When she was diagnosed with schizophrenia at age 19, doctors told her she would need a lot of supports her entire life.
“I still went out and tried it on my own,” she says. “I tried it on my own, and it didn’t work out.”
After neglecting to take her medication for weeks, Caitlin slipped into a world of hallucinations.
“I started listening to the voices in my head, and I got really sick,” she recalls.
When her mental health problems escalated, Caitlin was put in the Selkirk Mental Health Centre for five years.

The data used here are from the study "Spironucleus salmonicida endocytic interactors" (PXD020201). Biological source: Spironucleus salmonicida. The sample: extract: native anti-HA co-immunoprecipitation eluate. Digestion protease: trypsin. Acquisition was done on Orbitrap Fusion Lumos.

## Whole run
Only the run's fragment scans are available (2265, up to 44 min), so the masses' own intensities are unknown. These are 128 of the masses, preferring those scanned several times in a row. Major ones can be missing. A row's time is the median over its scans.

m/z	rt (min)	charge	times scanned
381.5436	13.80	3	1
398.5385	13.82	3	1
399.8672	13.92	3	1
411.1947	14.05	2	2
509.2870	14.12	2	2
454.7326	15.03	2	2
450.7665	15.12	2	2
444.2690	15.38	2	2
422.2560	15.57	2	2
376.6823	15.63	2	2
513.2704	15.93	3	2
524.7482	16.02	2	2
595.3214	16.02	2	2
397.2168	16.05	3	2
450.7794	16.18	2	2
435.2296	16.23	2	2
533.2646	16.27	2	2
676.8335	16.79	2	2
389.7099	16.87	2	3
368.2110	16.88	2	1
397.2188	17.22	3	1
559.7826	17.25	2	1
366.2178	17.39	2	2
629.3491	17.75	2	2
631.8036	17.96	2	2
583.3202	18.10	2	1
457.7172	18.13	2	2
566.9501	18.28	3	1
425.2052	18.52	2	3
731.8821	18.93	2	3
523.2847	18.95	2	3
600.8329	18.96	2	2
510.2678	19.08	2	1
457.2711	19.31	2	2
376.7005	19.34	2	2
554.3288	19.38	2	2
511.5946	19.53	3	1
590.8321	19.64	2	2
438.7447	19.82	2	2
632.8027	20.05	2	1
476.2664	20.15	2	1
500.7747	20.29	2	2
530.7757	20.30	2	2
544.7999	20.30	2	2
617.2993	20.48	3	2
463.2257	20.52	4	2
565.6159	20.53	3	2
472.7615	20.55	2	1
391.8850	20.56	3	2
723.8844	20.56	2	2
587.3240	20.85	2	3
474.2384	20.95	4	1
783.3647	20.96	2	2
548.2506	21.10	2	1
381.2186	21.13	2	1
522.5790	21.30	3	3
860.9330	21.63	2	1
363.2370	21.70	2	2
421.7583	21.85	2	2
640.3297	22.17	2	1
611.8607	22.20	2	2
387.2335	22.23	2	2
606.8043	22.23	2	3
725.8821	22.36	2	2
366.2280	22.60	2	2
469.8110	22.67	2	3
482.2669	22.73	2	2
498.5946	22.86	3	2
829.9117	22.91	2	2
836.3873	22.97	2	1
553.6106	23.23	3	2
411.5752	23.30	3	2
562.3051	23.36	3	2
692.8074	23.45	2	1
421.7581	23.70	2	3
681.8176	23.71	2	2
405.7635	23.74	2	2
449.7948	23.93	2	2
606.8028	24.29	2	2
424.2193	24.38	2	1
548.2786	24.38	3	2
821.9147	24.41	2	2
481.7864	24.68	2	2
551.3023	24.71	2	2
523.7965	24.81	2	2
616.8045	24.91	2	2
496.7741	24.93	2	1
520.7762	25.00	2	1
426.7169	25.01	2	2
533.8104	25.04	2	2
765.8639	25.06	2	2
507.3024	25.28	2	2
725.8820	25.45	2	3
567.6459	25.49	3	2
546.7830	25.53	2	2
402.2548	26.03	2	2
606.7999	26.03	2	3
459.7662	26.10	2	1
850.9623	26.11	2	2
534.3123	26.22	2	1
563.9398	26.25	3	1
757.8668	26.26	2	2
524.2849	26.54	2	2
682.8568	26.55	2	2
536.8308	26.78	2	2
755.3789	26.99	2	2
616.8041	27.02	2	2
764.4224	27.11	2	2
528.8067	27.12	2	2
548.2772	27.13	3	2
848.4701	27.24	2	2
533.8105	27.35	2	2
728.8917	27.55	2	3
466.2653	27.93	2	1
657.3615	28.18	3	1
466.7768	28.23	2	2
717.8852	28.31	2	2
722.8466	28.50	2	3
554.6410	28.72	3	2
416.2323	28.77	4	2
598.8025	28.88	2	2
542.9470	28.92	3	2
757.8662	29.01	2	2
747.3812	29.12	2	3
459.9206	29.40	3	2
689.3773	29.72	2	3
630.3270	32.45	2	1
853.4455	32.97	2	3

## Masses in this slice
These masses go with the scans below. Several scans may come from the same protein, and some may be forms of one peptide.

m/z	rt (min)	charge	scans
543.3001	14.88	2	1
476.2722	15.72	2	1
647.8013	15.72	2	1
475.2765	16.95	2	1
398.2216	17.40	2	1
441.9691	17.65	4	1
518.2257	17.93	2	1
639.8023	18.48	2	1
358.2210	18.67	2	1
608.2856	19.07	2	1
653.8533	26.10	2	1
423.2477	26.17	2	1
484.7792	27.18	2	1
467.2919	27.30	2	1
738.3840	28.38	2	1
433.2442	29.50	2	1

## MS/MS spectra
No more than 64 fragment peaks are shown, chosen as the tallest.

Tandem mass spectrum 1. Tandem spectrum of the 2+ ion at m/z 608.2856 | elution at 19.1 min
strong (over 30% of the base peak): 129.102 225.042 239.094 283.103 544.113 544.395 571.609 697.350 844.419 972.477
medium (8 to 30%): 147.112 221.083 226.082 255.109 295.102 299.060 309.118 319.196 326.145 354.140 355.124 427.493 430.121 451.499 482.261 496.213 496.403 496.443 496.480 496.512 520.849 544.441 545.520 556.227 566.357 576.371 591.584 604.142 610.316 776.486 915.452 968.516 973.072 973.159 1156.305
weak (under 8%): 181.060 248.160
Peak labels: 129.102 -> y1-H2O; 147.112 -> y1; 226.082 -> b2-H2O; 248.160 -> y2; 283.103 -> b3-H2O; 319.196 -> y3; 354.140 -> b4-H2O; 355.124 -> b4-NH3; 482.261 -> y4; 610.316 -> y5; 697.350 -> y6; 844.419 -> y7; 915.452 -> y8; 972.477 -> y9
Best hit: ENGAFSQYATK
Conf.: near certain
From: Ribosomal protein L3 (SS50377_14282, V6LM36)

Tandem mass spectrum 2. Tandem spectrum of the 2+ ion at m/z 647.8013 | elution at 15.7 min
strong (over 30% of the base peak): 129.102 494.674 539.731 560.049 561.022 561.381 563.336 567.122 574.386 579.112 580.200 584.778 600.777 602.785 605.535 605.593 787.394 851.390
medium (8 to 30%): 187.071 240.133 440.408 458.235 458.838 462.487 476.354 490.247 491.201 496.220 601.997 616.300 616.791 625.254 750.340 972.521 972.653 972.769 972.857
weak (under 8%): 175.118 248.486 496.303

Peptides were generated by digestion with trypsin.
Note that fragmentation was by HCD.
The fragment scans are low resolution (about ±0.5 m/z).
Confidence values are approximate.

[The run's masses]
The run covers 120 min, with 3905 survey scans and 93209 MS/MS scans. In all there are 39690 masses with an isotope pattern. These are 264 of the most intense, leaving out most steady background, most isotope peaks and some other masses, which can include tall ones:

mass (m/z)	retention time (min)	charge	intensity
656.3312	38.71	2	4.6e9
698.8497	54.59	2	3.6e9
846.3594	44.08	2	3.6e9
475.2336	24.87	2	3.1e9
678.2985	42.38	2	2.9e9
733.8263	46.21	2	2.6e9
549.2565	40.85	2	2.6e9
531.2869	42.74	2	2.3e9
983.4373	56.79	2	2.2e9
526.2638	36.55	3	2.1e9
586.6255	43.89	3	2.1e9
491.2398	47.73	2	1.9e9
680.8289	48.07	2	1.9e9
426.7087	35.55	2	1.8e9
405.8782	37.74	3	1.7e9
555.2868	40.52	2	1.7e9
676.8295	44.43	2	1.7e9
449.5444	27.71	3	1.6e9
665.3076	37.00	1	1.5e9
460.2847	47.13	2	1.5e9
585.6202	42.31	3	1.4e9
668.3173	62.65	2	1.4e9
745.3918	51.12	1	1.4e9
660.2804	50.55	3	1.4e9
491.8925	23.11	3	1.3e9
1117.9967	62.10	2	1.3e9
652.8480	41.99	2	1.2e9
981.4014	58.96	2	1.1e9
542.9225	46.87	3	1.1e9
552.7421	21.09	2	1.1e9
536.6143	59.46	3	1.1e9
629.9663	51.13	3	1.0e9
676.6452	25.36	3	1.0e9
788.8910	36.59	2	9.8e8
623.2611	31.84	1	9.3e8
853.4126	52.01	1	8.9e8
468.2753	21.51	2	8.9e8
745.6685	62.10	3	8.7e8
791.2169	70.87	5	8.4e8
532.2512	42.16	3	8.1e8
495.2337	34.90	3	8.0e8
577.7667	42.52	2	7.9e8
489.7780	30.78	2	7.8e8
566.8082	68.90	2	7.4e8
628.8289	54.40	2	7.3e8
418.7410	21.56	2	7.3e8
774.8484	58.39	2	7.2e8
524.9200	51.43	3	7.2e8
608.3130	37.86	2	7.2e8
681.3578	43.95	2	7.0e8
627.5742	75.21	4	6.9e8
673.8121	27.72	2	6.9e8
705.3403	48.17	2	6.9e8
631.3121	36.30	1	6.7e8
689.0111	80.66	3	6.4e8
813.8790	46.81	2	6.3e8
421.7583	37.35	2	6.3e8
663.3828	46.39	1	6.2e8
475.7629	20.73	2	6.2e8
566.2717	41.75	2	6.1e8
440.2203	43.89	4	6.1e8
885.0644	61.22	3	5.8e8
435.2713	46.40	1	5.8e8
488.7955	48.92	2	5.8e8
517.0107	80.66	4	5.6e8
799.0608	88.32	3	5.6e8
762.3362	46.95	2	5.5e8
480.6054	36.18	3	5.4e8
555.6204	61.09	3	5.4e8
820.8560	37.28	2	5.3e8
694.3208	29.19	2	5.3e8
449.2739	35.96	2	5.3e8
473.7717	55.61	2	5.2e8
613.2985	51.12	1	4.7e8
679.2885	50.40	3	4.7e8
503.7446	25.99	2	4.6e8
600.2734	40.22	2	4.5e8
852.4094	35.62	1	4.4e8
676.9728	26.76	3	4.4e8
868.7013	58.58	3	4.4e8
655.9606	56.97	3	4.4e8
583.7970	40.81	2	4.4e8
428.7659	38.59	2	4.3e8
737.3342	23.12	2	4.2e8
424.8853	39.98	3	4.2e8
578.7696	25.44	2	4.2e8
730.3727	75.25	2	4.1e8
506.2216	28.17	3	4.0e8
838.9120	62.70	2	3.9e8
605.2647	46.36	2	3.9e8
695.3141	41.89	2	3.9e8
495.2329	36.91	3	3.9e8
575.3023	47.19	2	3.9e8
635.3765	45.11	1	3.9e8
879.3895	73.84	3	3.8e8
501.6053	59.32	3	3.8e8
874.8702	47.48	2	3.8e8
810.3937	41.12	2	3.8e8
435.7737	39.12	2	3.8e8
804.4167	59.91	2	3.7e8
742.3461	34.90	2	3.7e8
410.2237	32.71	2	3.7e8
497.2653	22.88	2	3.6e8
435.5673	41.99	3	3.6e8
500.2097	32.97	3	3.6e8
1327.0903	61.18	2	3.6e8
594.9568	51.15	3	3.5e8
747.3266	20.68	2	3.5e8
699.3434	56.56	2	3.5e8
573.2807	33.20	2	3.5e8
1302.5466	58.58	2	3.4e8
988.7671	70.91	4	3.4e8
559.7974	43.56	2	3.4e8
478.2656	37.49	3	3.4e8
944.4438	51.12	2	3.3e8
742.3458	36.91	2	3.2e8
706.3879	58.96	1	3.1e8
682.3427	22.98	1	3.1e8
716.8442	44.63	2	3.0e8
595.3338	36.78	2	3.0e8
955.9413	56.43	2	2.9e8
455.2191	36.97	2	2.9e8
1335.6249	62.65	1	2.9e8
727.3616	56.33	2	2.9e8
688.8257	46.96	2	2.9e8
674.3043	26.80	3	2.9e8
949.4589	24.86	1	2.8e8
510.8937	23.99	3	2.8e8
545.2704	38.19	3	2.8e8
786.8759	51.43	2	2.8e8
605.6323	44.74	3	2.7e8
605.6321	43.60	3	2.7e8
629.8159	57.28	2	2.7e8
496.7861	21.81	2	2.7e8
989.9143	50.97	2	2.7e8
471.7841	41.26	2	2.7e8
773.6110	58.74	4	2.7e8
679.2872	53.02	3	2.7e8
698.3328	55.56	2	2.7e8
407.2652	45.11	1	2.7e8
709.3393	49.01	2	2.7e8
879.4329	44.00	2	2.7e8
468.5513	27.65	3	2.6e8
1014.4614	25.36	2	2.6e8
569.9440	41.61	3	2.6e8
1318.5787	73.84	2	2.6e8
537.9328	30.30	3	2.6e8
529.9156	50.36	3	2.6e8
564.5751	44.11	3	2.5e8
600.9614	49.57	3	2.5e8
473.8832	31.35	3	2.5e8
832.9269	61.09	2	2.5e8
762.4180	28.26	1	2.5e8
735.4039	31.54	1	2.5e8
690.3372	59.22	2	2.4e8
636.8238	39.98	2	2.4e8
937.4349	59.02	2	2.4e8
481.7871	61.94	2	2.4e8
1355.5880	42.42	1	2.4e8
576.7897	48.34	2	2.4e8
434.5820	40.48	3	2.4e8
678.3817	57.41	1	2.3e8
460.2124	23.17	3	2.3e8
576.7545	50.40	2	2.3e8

I spent much of my twenties institutionalized
Today, at 44, she’s come a long way.
“I have a lot of friends, I feel safe and I haven’t had hallucinations in years,” she says sitting in her own room at The Madison.
This place keeps me healthy. This is my family.
I’m proud of my relationships.
The best part?
I have all the supports I need, but I also have my independence.
I have my own door and key.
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